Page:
Under the programme an effort towards addressing the above mentioned constraints is made. This includes, helping the farmers overcome the primary barrier of accessing water for irrigation by promoting treadle pump technology by means of promotional activities (such as dynamic, static and mass media) and by establishing the supply chain consisting of manufacturers, dealers and village based mechanics. In addition to making affordable irrigation technologies, IDEI helps the farmers further reduce input cost by identifying some of the user farmer (the bright sparks amongst them) as nursery growers and sustainable agricultural practices (SAP) entrepreneur who in turn sell horticultural materials and SAP materials such as vermi wash, pot manure etc. In order to help the farmers get a better return, IDEI team collects market information on high value crops (from local markets, haats etc) and this is followed by a complete analysis of what all crops the farmers are currently undertaking followed by a cost benefit analysis. Cultivation of those with envisaged higher returns are then discussed and adopted by the farmers and the IDEI team connects them with the established nursery growers and SAP entrepreneurs. In addition to this, the team also collects best practices being already followed by farmers/ suggested which are then whetted by the experts and then upon confirmation, these are compiled, documented and then disseminated amongst the smallholder farmers.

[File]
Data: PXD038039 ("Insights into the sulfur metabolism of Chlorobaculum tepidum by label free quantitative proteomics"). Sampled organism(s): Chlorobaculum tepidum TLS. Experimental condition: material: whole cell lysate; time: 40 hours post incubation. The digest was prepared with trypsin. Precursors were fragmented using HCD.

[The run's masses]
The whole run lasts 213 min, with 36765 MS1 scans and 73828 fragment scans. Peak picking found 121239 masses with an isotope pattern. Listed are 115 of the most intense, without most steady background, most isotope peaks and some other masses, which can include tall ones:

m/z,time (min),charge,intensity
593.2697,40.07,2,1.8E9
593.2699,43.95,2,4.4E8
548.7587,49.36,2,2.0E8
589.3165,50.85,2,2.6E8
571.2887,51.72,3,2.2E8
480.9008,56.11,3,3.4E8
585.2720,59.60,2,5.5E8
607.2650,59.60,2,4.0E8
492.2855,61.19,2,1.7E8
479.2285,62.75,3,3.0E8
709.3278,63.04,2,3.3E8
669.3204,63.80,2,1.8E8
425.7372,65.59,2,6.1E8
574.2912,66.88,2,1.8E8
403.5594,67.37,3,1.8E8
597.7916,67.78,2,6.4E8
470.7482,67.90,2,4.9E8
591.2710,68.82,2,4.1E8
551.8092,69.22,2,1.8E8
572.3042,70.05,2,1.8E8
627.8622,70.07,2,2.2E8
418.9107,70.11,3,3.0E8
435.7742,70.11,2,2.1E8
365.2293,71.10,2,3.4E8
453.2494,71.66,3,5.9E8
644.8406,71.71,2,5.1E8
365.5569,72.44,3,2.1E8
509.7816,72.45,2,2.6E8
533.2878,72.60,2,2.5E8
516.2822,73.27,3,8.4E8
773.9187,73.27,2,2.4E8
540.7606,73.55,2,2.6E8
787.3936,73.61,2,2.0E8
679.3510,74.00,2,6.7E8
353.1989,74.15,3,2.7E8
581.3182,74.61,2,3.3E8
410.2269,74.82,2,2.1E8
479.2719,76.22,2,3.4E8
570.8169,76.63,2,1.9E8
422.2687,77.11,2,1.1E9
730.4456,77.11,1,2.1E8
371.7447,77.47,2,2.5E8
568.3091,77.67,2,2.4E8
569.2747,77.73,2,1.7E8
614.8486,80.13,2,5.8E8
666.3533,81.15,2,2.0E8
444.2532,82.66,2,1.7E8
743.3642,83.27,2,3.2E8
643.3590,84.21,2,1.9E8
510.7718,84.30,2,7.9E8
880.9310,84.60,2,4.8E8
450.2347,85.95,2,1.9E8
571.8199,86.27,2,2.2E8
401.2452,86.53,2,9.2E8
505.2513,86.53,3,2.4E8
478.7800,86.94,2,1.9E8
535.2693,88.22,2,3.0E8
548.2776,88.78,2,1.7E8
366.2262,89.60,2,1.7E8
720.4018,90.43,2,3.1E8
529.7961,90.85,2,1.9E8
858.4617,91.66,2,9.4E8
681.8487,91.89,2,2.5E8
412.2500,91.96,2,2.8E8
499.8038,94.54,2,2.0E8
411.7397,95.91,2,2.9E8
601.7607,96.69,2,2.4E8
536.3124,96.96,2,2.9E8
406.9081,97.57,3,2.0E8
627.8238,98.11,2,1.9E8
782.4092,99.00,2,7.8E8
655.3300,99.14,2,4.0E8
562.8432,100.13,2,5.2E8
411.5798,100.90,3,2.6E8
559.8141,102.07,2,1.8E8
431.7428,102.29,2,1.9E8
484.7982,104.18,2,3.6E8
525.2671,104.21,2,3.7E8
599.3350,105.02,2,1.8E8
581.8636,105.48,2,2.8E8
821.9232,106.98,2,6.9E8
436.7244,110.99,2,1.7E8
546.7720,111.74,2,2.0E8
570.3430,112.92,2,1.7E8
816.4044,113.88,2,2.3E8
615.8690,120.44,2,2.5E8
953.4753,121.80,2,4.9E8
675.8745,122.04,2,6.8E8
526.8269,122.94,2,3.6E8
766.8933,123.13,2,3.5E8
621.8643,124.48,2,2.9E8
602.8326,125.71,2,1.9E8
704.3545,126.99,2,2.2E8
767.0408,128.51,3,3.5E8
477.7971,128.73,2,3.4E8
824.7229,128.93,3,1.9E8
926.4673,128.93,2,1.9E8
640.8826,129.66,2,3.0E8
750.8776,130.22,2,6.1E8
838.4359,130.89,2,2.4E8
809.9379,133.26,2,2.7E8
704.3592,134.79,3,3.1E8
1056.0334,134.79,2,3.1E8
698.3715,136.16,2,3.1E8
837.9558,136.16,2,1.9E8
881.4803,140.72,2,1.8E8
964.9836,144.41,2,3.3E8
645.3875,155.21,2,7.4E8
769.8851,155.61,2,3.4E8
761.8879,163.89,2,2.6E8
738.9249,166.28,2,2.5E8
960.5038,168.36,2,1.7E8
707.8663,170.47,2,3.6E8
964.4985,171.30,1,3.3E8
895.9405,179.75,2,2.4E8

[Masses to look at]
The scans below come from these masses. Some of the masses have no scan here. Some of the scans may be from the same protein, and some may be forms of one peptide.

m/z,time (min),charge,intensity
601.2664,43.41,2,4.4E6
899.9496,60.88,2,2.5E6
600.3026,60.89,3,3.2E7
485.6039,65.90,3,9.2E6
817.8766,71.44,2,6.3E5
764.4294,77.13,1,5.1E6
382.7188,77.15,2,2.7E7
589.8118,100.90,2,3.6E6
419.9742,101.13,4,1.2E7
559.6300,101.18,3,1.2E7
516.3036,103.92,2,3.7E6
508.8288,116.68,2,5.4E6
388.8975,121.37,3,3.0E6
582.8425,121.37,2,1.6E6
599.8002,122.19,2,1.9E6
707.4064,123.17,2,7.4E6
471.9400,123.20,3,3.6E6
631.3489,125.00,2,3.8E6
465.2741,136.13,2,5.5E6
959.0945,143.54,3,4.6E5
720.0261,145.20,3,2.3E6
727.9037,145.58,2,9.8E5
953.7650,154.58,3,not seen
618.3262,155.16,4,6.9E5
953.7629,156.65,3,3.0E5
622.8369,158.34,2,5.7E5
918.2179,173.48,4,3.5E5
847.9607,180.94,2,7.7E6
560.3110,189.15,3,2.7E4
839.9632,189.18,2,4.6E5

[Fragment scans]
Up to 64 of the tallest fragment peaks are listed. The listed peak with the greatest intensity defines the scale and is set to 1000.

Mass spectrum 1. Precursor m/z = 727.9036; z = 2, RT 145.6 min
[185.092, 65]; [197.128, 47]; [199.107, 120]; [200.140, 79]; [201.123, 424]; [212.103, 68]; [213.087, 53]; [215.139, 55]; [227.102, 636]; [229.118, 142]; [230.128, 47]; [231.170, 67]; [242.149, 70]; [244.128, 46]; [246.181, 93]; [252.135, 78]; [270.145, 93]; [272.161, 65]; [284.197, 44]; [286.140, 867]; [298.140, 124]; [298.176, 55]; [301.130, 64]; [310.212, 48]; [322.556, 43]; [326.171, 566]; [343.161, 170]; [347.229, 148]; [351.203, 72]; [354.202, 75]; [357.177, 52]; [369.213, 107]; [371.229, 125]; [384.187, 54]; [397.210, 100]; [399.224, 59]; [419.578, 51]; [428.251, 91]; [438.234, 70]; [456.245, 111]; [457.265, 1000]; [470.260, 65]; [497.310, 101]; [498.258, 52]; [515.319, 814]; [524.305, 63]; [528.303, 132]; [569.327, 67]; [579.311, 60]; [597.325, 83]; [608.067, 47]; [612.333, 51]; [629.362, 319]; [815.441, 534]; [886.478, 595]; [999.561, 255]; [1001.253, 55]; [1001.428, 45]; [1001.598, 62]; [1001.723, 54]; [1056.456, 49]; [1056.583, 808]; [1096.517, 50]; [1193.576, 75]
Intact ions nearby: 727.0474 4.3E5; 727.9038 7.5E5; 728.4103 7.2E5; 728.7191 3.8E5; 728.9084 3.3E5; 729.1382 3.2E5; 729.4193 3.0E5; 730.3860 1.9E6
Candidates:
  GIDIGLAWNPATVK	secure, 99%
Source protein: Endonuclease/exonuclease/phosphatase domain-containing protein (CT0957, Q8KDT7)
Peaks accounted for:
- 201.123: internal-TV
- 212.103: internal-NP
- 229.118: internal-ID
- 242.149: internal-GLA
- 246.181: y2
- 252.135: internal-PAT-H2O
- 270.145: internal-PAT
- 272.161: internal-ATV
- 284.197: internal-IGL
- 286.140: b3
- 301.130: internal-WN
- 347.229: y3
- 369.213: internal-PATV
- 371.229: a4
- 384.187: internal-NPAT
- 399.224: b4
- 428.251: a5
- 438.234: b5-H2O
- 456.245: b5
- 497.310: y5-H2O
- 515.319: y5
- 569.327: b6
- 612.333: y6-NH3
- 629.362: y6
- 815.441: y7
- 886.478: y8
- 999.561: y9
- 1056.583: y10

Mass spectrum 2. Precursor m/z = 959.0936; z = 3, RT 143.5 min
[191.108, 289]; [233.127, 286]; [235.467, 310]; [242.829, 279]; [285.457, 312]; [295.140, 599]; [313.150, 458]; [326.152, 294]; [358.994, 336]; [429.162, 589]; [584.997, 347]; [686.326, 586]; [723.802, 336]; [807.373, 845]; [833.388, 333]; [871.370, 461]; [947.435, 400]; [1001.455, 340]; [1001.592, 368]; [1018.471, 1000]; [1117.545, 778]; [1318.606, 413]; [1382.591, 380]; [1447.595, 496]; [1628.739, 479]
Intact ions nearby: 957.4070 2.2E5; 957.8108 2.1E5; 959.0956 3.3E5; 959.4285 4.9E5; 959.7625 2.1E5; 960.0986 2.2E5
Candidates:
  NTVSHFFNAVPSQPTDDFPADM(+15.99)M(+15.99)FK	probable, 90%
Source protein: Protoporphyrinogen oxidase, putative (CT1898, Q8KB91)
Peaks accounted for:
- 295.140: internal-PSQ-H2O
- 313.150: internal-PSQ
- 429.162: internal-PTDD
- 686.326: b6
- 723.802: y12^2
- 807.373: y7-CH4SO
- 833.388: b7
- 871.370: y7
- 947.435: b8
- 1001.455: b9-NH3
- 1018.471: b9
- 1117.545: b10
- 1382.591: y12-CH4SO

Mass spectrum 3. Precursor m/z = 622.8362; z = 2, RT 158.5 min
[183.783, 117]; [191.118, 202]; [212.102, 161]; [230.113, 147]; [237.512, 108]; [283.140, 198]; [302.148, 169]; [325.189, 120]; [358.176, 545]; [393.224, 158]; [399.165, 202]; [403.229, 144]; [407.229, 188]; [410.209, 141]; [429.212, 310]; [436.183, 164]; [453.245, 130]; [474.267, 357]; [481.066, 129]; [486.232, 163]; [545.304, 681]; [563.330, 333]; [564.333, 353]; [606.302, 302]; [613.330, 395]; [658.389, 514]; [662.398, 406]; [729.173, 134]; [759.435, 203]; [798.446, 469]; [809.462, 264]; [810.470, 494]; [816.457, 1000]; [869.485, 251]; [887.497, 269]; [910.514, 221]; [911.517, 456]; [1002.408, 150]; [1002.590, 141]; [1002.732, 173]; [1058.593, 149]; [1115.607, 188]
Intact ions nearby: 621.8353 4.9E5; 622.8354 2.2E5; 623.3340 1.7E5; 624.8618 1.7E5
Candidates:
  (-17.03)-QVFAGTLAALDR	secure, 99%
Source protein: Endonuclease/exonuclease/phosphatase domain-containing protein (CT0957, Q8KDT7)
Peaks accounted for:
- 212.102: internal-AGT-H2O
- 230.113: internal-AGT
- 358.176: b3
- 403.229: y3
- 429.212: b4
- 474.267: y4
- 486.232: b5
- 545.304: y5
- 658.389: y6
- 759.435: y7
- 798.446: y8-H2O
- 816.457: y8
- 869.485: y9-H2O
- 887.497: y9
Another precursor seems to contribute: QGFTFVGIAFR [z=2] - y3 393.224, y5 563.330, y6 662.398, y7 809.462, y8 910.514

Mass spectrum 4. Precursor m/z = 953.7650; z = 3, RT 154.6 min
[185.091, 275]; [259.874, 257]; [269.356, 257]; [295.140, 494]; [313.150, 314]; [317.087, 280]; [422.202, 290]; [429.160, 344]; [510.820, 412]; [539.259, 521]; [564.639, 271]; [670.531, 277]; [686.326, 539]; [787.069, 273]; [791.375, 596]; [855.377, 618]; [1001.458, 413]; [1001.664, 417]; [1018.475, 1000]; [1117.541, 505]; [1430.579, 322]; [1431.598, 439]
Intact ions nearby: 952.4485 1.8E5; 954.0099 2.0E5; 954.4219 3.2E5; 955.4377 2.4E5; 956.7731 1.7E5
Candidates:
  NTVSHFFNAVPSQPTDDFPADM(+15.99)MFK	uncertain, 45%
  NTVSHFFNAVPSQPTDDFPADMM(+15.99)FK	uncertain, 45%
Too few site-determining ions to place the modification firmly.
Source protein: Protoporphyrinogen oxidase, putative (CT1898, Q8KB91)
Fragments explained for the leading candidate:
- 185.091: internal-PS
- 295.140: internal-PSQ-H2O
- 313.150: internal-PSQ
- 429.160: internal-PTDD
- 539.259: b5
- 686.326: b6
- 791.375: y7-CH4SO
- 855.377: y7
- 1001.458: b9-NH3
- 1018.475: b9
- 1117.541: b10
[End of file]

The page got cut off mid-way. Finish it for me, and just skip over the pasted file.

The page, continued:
As the last connecting link, local traders and other players in the markets are identified. The team makes an effort to interface the farmers with the local traders and other similar stakeholders. This helps the farmer to negotiate a better price for their produce.
The programme is being implemented across three states of Bihar, Orissa and Uttar Pradesh. IDEI is keen on scaling up this programme in other parts of the country.
Under IPMAS IDEI is promoting sustainable agricultural practices. Written below is a brief about them:
The word “sustain,” from the Latin sustinere (sus-, from below and tenere, to hold), to keep in existence or maintain, implies long-term support or permanence. As it pertains to agriculture, sustainable describes farming systems that are “capable of maintaining their productivity and usefulness to society indefinitely. Such systems... must be resource-conserving, socially supportive, commercially competitive, and environmentally sound.” [John Ikerd, as quoted by Richard Duesterhaus in "Sustainability's Promise," Journal of Soil and Water Conservation (Jan.-Feb. 1990) 45(1): p.4. NAL Call # 56.8 J822]
As the definition suggests, SAP allows the user farmer to most effectively use available on farm resources, preserving the natural resources (their quality such as that of soil), making the business of farming more cost effective/ economically viable and it could be said that overall enhances the quality for farmers and society as a whole.